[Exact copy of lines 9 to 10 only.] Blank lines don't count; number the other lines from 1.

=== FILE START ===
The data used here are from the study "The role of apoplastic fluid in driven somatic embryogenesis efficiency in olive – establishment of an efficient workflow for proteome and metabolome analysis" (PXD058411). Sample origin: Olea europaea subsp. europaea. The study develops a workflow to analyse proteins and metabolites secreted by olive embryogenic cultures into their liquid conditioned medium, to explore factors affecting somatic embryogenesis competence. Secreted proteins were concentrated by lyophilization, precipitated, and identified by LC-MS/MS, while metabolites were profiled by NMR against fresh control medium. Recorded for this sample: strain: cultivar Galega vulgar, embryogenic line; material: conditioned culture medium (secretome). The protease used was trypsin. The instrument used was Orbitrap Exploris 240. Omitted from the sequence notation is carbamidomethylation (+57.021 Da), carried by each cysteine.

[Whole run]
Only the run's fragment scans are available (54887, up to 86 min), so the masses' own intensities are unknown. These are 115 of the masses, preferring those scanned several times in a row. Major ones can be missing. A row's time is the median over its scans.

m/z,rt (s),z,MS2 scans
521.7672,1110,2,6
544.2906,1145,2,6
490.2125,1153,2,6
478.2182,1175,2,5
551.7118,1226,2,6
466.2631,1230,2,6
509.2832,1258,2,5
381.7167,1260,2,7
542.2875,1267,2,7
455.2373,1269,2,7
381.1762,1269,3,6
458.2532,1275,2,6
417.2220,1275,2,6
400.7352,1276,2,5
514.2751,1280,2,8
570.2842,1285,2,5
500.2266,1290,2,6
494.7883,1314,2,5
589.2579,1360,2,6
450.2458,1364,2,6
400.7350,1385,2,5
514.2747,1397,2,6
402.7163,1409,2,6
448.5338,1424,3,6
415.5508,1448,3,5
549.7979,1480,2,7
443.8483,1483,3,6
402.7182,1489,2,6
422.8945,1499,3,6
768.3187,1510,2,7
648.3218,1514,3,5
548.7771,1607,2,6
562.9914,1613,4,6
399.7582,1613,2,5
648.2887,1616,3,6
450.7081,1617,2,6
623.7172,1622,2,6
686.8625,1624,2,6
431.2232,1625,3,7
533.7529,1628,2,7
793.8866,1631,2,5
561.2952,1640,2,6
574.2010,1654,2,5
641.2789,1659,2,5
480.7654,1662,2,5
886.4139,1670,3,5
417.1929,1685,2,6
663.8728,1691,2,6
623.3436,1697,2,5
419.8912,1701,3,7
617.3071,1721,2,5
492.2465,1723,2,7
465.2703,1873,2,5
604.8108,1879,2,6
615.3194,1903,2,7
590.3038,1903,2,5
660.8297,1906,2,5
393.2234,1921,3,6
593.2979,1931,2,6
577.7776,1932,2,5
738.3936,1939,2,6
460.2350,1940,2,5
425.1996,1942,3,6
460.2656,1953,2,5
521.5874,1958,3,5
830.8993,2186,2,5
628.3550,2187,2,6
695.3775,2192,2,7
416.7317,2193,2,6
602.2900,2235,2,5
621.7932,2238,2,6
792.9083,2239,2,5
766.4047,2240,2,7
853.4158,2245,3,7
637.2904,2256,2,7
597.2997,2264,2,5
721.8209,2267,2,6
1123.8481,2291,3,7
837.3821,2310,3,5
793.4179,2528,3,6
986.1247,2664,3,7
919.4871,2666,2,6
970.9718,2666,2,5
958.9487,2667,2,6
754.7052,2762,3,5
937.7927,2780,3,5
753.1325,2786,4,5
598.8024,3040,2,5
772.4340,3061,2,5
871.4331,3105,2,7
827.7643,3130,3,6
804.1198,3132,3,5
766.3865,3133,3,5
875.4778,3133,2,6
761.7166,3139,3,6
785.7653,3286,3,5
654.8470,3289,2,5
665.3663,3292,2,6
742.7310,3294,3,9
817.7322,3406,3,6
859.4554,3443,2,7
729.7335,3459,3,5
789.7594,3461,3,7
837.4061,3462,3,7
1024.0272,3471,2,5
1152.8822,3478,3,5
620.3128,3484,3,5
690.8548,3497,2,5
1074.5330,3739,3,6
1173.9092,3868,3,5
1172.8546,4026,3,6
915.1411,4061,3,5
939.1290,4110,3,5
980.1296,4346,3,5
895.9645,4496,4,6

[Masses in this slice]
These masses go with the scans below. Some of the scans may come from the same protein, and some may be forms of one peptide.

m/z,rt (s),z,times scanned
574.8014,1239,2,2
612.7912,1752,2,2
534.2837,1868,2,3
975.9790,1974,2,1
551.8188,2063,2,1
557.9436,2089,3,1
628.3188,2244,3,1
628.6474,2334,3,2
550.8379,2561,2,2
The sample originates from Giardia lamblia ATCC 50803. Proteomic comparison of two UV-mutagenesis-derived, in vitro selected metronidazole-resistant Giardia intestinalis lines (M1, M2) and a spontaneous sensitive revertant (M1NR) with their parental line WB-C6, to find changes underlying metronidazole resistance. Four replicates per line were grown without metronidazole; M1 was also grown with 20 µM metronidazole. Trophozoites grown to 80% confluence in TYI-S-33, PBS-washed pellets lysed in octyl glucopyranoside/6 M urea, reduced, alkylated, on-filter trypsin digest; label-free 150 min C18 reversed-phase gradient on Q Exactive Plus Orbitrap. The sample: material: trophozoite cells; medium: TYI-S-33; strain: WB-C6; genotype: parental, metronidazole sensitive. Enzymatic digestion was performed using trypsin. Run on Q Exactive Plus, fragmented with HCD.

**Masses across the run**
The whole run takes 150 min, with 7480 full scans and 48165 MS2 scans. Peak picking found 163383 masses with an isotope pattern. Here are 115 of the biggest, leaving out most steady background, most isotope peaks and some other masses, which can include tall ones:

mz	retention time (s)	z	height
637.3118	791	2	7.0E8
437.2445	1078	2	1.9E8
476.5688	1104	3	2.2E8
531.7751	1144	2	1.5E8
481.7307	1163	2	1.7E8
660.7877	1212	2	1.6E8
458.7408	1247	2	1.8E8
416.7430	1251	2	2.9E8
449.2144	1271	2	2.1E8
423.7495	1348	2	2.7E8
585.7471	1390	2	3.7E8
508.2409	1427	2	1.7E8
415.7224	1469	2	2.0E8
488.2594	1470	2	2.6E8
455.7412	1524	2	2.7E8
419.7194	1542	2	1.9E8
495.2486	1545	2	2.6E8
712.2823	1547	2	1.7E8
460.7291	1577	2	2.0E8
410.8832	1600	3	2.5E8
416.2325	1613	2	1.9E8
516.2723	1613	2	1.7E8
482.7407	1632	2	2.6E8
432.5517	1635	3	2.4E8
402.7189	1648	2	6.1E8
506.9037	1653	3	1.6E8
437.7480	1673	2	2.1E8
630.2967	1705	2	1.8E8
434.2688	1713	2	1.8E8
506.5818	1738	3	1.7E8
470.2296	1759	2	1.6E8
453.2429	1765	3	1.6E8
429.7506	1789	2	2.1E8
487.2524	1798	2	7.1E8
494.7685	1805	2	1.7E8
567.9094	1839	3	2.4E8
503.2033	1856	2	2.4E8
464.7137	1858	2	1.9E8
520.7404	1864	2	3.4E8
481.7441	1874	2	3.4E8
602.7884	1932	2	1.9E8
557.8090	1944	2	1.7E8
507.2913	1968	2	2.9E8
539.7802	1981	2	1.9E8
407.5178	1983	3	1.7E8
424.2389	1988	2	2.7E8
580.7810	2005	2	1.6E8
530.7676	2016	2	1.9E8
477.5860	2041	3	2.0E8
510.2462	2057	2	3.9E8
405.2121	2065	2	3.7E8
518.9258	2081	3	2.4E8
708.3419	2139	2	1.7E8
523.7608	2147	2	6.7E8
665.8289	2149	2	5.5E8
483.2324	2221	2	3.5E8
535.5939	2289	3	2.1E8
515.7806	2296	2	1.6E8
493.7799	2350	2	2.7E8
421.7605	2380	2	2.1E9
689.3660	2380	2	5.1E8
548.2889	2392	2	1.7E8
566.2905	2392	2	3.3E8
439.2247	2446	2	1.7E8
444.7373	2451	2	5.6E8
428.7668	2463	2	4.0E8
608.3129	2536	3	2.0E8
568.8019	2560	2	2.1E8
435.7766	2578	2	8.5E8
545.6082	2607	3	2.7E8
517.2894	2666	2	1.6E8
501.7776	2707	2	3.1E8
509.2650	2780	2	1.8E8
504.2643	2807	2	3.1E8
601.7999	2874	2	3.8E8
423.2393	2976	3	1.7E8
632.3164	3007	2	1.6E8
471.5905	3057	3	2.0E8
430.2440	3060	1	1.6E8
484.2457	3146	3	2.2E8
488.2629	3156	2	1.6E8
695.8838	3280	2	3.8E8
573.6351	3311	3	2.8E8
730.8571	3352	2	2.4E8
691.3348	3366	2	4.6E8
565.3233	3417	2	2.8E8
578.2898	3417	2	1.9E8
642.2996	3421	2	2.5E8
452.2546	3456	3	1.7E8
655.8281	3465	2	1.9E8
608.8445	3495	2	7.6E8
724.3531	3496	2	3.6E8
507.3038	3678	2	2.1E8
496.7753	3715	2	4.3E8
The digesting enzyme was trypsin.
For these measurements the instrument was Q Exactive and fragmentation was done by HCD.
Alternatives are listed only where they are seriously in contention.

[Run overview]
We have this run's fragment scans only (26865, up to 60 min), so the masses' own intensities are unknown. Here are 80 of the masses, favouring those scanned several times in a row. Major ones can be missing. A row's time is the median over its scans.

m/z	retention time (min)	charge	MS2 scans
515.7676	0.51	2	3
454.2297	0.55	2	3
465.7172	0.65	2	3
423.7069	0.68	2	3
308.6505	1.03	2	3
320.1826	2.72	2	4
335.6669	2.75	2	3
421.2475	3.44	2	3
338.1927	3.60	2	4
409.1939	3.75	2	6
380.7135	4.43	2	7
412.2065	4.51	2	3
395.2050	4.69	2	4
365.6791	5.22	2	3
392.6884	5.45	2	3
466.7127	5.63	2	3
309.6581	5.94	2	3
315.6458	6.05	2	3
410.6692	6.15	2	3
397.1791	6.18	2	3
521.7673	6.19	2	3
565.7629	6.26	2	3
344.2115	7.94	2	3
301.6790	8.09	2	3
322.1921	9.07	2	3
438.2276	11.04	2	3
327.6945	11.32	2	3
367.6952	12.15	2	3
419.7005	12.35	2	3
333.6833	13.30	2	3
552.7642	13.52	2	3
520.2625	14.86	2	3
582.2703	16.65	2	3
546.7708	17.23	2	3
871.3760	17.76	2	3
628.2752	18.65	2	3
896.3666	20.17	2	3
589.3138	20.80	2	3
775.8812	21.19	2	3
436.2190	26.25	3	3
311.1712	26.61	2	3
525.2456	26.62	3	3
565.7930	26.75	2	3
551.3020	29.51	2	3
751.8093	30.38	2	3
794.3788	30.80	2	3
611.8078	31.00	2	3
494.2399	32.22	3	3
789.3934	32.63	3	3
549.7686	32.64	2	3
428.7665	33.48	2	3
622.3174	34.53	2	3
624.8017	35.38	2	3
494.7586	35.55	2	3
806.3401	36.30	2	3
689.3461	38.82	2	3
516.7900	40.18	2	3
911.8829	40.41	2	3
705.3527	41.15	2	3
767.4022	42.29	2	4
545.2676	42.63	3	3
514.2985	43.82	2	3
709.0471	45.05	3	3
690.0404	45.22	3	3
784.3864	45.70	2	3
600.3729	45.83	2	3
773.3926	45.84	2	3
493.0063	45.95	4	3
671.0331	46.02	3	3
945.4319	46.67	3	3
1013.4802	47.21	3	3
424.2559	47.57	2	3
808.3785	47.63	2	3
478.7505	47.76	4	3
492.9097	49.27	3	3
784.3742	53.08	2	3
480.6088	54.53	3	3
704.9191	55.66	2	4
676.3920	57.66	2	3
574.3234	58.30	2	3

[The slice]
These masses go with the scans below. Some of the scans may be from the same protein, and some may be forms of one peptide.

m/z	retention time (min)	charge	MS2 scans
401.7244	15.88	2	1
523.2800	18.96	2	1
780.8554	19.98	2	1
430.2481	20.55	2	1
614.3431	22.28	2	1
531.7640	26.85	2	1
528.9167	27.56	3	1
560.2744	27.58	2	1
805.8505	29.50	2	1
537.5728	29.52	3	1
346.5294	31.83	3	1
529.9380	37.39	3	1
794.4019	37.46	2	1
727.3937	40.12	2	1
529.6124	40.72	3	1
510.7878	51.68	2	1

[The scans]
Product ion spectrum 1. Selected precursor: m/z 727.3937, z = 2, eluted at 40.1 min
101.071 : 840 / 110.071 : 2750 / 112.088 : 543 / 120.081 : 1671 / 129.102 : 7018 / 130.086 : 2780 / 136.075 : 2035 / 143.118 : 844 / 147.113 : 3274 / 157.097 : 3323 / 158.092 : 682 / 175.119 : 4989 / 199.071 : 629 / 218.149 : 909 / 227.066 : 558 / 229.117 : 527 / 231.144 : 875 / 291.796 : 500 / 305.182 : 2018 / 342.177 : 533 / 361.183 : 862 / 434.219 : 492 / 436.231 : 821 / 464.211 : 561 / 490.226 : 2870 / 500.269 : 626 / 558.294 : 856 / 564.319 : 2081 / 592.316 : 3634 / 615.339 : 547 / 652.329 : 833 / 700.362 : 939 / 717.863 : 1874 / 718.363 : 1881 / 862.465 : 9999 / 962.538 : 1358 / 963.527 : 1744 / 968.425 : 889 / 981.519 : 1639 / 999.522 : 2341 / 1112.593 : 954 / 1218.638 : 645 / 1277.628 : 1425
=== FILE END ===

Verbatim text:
551.7118,1226,2,6
466.2631,1230,2,6